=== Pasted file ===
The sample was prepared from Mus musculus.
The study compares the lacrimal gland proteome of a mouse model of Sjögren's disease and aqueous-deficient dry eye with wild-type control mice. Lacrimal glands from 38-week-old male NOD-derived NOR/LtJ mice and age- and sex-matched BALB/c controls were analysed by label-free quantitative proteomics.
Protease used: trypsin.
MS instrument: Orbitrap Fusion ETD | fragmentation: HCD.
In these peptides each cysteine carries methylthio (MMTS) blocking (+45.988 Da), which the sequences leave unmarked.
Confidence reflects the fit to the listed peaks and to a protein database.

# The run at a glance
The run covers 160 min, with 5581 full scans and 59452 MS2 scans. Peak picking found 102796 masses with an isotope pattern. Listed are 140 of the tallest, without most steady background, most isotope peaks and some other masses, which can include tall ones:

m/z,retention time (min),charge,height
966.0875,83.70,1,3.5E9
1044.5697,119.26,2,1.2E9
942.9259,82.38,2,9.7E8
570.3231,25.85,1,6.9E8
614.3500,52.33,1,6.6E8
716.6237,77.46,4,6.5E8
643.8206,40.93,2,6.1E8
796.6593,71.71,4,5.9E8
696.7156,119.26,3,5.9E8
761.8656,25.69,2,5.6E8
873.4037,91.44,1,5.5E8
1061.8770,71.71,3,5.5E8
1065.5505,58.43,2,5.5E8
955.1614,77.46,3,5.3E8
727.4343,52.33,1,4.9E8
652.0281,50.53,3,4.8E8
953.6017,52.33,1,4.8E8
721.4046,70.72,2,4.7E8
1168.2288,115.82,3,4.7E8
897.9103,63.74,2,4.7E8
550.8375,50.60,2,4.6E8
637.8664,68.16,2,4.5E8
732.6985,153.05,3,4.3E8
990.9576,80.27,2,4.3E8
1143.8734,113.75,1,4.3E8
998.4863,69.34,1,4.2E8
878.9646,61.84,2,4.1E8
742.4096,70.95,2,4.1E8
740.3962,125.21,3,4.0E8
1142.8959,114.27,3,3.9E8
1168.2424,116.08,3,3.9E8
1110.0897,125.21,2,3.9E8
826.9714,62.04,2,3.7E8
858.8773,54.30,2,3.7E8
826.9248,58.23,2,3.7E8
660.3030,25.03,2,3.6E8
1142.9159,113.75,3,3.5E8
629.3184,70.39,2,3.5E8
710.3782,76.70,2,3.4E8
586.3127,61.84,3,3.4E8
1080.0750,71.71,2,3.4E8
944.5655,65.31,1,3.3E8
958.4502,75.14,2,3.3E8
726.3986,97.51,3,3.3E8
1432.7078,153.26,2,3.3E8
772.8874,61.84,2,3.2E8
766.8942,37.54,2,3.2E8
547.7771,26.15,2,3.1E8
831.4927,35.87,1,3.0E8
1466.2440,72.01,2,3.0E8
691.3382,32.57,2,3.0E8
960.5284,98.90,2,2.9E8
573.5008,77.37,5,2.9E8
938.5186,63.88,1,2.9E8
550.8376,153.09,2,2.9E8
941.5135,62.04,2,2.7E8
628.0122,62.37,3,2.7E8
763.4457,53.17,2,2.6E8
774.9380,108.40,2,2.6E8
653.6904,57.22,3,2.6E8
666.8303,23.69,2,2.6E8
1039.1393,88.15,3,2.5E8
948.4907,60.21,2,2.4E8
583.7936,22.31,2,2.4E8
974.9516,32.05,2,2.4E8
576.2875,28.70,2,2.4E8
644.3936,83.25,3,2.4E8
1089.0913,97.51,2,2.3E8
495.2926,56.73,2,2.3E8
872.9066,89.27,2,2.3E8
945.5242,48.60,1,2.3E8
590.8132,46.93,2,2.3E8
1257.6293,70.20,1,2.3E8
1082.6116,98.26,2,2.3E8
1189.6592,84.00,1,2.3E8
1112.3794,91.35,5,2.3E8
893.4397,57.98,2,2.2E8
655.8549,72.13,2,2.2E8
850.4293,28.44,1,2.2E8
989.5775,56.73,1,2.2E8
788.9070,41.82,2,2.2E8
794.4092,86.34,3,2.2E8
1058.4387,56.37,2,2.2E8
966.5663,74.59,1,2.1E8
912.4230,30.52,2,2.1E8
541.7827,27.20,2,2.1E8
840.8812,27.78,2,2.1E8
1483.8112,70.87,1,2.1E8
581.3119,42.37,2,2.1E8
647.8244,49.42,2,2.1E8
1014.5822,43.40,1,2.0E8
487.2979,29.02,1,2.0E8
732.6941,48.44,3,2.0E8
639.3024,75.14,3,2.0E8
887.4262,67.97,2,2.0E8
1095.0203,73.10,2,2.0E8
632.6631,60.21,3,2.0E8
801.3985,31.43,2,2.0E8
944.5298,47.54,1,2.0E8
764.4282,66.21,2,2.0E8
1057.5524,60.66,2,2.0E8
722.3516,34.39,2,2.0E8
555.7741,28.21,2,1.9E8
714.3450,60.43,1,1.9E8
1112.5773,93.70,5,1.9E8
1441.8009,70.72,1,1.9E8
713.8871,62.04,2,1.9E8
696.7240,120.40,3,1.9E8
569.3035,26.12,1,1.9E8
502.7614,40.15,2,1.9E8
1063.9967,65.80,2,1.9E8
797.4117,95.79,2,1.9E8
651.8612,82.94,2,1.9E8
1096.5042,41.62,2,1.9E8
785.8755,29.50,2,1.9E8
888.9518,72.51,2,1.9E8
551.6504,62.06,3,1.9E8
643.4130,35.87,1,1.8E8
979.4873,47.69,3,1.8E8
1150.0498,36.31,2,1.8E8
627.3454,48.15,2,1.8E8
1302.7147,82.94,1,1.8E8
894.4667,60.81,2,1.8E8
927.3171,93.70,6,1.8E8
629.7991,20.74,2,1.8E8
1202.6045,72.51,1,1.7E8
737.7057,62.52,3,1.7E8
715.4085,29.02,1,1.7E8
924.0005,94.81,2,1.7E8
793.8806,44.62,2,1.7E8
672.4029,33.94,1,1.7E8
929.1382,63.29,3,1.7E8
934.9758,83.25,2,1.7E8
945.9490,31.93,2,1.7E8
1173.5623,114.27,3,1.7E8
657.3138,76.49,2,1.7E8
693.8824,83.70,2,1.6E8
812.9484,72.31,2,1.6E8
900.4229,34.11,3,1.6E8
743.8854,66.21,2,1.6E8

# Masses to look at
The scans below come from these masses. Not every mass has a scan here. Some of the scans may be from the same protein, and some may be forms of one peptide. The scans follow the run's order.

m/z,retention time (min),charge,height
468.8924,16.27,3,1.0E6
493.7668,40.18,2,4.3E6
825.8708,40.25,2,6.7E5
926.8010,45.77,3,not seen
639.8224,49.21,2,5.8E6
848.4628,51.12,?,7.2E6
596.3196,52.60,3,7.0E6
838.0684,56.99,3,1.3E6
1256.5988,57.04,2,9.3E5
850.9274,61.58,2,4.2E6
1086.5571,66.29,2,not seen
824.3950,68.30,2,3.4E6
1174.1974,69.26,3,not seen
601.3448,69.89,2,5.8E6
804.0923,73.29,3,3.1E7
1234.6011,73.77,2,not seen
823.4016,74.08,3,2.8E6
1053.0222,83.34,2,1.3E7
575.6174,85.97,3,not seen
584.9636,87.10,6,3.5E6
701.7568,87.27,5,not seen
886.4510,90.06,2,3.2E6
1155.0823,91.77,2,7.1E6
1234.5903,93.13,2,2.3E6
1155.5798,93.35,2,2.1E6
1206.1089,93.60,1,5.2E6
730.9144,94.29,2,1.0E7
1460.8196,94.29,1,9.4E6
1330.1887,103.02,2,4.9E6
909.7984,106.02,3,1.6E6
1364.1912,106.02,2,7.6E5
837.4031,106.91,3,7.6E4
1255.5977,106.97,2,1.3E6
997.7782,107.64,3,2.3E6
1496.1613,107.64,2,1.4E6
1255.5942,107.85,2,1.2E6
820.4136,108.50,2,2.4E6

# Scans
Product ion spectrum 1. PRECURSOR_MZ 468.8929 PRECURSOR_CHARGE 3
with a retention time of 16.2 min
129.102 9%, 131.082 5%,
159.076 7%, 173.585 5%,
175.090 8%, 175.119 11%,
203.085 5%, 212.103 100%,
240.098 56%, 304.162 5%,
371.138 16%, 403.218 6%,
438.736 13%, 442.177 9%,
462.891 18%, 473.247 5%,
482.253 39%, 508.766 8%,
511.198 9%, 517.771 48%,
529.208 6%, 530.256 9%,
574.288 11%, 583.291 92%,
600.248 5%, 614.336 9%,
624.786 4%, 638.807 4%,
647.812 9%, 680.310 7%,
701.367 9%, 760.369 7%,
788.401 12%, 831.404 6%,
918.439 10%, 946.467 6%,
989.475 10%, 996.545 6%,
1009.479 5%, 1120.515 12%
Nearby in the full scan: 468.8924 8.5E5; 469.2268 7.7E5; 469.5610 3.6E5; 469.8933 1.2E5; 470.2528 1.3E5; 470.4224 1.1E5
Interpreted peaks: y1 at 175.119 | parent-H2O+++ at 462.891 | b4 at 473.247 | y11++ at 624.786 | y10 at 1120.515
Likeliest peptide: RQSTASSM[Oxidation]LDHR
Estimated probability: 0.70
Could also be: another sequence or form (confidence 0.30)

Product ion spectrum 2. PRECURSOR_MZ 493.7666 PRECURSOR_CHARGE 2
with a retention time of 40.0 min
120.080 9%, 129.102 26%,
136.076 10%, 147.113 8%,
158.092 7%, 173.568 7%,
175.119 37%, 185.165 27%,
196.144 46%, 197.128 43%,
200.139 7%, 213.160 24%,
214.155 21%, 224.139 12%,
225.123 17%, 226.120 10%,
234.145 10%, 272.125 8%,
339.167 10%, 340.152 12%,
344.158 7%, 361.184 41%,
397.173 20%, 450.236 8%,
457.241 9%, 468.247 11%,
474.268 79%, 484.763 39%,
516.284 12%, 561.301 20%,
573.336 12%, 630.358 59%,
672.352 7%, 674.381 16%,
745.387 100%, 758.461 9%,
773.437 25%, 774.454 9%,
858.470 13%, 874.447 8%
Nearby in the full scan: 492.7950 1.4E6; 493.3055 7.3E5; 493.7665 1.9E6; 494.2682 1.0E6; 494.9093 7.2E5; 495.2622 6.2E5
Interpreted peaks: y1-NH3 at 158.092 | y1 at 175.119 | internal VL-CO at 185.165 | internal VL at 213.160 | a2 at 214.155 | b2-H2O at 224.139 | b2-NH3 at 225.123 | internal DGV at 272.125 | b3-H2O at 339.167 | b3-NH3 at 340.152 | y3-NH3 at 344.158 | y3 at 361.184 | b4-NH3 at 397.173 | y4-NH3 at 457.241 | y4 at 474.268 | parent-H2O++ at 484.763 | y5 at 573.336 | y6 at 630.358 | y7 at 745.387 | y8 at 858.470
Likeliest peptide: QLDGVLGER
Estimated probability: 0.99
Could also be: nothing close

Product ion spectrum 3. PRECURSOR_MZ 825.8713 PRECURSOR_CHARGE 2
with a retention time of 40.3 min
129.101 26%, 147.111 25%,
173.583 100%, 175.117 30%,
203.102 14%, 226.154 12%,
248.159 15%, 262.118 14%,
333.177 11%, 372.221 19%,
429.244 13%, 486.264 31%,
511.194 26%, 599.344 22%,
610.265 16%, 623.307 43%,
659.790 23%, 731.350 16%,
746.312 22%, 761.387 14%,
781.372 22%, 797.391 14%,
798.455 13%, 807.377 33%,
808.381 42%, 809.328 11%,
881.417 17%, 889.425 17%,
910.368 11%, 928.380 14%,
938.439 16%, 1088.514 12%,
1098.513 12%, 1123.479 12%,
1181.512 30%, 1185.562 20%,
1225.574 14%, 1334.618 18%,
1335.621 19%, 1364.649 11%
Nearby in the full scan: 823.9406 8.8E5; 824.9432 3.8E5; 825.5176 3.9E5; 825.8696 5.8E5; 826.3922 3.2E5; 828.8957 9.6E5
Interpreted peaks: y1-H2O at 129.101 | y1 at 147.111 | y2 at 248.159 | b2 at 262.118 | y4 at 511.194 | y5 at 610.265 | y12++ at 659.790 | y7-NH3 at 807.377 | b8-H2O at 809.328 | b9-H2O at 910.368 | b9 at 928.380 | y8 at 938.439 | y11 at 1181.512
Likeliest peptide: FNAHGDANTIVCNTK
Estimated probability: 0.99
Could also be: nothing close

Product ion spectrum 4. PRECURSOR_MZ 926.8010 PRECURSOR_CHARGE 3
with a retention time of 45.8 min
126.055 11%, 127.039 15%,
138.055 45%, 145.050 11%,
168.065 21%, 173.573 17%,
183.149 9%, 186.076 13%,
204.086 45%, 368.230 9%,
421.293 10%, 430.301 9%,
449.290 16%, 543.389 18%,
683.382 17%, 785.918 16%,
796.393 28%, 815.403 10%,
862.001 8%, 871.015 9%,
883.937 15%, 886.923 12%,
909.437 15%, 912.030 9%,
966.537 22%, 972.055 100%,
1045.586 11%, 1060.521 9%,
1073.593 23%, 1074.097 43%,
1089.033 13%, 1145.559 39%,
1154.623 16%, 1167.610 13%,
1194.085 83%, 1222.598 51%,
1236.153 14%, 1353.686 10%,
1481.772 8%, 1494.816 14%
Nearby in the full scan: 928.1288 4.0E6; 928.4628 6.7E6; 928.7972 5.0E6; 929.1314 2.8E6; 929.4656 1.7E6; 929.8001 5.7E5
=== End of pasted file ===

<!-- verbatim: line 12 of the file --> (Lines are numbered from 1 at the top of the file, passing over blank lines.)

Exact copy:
942.9259,82.38,2,9.7E8